As we move more and more into speciality medicines for relatively small numbers of patients, it makes sense to rationalise the dispensing of prescriptions – and hence the collating of data – into one, or a few, central ‘hubs’, so that you can control supply and keep tabs on your limited inventory.
But it is not just about logistics; a third factor enters the equation here as well – service design. In the US, where the ‘Amazon model’ is already better established, most pharma companies invest quite substantially in pharmacy programmes – largely in speciality medicines. The ability, and inclination, of a company to make such an investment is proportional to the data that is available; if you can prove that your programme is working, you will be more inclined to invest in it.
If you talk to small speciality companies about product launch plans, virtually none considers wholesaling in any way relevant. If you only have 100 patients within a given market, you want as direct a relationship as you can with them. Given that regulation prevents this directly, the pharmacy – and a hub, not a scattered, fragmented number of individual pharmacies – is the best route to achieving that.
If you look at how Amazon operates, it has preferred partnerships with individual suppliers. Eventually the same could happen in medicines, where companies decide to partner with big-growth pharmacy businesses, because of the access to quality data and the opportunity to add value for – and get closer to – patients.
Whilst patients can’t buy medicines from Amazon (yet), demand from patients wanting to do more online, and the cost-driven waning of High Street pharmacies means this is the way that dispensing prescriptions is heading.
Is all this simple conjecture? Well, we can see the environmental factors pointing to this way of operating already occurring. The growth in dispensing hubs, the introduction of electronic prescribing, and the growth of more personalised speciality medicines, all make this way of operating more likely.
Whilst patients cannot buy their medicines from Amazon (yet), the combination of demand from patients wanting to do ever more online, and the inevitable cost-driven waning of High Street pharmacies with their inefficient use of expensive pharmacists, means that this is the way that dispensing prescriptions is heading. And that is no bad thing, if it ends up being better for the patient and the service they enjoy.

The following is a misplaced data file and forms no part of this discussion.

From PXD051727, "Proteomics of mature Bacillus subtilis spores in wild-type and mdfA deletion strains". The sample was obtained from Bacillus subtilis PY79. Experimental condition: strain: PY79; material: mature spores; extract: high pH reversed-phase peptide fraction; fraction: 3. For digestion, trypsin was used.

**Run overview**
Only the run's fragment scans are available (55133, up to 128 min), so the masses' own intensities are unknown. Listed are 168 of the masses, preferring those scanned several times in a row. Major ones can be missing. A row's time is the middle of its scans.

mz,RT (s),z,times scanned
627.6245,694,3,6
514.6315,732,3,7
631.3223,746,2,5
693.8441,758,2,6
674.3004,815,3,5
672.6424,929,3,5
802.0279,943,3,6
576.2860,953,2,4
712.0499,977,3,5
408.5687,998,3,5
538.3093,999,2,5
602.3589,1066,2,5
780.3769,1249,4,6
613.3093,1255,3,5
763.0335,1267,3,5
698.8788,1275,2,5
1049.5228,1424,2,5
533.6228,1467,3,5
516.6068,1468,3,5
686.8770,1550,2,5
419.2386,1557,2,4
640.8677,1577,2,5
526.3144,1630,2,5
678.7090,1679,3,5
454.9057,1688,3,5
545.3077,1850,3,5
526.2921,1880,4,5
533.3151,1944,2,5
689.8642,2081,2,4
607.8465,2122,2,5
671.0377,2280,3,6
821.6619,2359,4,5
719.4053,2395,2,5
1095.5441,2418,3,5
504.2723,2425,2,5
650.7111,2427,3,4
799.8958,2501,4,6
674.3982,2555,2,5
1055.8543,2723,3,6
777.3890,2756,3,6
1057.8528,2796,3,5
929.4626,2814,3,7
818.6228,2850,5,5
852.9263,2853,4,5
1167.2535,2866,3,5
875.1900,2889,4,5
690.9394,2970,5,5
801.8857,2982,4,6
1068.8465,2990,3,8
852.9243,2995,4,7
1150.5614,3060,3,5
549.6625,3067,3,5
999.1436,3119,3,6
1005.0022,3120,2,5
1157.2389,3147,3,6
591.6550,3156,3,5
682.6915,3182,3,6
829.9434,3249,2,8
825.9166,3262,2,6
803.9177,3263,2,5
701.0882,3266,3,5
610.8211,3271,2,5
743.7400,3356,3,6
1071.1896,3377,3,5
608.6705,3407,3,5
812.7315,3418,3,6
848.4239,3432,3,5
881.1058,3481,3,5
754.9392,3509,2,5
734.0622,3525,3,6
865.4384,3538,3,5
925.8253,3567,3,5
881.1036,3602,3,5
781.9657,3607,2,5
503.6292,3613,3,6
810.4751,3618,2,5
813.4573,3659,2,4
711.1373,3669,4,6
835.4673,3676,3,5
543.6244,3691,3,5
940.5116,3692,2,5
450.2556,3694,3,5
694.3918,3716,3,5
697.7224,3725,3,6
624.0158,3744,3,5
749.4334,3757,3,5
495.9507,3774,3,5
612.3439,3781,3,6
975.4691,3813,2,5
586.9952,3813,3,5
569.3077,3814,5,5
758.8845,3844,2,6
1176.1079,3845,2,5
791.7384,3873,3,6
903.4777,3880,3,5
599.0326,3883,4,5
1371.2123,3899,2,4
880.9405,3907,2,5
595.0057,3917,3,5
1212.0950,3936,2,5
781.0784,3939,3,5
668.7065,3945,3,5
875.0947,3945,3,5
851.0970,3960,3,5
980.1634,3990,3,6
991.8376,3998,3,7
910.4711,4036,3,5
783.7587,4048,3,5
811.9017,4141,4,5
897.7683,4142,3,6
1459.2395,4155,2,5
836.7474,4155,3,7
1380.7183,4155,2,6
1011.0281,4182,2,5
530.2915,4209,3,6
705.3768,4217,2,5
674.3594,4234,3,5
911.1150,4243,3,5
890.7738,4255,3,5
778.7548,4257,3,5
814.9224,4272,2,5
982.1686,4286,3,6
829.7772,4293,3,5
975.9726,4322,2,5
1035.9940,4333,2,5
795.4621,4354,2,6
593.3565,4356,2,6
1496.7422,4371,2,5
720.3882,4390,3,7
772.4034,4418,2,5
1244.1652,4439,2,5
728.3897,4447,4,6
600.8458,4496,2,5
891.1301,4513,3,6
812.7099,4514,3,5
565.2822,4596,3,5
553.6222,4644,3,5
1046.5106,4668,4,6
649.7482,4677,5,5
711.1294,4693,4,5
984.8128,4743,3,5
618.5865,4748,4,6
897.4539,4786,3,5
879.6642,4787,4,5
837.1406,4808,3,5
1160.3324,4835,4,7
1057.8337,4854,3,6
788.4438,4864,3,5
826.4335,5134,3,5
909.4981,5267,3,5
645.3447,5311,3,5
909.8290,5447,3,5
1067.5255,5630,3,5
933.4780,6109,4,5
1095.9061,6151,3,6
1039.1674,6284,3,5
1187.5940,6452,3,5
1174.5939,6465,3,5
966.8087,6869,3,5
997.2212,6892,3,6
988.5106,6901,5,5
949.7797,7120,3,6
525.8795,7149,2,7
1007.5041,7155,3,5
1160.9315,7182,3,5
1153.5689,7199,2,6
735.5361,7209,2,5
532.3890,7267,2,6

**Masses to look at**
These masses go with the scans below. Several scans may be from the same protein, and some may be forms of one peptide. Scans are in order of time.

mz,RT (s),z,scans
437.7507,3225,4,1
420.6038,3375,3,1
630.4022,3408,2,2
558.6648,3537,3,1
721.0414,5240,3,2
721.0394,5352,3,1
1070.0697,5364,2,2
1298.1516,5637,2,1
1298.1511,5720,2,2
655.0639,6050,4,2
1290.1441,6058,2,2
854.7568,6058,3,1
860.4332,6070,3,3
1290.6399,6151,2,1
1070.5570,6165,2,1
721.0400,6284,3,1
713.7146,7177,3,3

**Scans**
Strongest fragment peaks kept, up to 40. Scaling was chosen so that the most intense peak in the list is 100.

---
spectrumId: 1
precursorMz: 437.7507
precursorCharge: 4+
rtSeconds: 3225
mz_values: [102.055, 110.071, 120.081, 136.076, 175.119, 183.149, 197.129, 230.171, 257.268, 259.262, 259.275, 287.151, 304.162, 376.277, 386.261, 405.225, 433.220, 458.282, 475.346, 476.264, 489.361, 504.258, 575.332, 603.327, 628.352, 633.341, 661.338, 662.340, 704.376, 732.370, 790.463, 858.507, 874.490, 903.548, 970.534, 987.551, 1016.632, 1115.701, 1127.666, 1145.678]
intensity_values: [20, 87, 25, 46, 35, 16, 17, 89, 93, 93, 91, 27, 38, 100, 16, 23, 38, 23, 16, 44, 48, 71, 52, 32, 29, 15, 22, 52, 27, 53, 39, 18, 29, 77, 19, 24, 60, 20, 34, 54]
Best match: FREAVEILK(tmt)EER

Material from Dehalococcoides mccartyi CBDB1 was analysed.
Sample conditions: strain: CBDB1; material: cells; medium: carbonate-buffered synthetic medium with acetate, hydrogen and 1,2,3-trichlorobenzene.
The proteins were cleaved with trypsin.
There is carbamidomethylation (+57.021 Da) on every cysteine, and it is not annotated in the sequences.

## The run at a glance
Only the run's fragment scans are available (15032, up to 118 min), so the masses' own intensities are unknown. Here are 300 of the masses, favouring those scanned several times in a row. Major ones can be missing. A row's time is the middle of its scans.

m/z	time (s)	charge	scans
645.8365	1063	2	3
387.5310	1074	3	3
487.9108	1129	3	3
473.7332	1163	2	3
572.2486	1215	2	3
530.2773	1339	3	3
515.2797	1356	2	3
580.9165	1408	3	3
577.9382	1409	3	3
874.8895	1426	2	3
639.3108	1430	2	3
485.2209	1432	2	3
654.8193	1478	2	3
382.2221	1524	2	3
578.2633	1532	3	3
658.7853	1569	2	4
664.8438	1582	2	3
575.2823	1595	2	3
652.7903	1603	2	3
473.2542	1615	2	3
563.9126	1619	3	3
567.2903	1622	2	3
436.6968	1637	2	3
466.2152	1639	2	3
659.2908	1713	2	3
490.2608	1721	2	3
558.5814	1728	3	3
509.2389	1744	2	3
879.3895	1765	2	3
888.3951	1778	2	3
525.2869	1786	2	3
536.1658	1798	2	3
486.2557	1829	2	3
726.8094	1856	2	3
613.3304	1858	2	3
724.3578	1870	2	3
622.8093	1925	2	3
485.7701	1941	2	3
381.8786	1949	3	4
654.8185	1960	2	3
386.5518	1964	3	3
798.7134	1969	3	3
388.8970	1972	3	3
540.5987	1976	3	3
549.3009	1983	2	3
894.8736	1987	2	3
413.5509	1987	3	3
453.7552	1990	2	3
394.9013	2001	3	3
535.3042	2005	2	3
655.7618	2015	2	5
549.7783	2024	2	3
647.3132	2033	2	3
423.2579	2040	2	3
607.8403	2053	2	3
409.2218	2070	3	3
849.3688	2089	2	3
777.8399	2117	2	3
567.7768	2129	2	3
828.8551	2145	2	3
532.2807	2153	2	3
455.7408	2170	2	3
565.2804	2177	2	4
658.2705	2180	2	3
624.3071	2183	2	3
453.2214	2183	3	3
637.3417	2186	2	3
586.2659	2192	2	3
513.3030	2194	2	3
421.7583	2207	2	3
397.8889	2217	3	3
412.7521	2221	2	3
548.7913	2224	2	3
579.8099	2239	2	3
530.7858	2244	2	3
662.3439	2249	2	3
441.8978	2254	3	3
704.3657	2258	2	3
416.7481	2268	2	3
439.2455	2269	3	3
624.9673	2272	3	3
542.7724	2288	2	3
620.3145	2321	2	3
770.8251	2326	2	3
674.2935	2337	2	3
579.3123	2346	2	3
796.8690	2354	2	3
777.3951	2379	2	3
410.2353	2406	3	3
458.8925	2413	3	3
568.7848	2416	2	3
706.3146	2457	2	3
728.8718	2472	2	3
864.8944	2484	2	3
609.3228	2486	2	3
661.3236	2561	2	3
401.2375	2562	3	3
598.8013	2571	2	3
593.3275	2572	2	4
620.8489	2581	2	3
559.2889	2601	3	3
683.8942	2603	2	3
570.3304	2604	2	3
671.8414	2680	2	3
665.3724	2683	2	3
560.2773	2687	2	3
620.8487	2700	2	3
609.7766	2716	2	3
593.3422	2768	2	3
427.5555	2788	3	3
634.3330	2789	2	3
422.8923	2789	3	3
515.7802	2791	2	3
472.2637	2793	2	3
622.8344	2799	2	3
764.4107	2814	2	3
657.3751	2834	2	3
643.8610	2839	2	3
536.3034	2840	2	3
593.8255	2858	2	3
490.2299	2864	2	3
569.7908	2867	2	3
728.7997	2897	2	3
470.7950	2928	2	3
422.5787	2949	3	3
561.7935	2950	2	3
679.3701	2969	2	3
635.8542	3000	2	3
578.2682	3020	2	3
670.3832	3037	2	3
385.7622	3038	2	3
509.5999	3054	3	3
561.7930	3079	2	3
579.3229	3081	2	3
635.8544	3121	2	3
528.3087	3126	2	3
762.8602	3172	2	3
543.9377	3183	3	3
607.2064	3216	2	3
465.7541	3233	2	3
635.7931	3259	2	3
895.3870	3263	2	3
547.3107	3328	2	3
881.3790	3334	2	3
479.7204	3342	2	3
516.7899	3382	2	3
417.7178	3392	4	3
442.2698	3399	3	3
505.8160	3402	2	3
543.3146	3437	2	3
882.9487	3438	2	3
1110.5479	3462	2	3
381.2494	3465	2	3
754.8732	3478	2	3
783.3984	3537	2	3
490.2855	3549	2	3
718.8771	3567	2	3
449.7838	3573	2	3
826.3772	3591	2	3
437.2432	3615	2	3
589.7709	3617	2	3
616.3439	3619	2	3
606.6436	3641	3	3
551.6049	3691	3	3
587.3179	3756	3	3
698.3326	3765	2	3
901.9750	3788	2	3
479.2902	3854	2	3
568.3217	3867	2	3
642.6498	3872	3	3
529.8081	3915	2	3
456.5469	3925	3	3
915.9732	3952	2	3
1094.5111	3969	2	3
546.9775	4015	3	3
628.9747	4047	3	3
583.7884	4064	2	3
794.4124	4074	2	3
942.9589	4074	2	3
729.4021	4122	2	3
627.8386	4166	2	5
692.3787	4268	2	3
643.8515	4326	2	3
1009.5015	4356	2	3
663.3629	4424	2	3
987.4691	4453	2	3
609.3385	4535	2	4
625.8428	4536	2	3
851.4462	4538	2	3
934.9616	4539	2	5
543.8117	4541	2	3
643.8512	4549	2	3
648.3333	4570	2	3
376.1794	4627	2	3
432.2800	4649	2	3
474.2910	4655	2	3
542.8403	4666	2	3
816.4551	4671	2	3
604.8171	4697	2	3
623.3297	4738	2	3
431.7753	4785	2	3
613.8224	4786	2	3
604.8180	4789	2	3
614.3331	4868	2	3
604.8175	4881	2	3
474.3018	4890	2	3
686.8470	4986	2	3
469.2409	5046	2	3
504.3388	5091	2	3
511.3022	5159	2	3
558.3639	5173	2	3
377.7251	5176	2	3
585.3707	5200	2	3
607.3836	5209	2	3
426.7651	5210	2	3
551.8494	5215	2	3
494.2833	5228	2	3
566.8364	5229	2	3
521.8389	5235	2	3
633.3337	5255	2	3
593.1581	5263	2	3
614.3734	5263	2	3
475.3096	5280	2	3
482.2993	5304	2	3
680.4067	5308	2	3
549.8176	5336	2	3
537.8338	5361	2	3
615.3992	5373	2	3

What we don’t know, of course, is exactly where this is going to go, and what the timescale will be. The fact that electronic prescriptions are already here suggests that we will see rapid change in the way that patients access medicines in the next couple of years.
So pharma has to consider the impact of all this on how they operate, and how they will engage with Amazon-style pharmacies. The industry shouldn’t view this change as a threat, but as an opportunity to build better, more personalised relationships with their patients, access better quality data with which they can demonstrate the value that their products are providing, and above all, deliver better services to benefit patients.
Notwithstanding a certain cynicism about tax planning issues, in reality there are few consumers who would seriously argue that they have not benefitted from the rise of Amazon over the last 19 years. For patients, the next few years could deliver equally game-changing benefits; pharma cannot stick its head in the sand and hope that the status quo remains – because as we know, it never does.
About the author:
Paul Stuart-Kregor is director and founding partner at Cello Health Consulting. He can be contacted at firstname.lastname@example.org.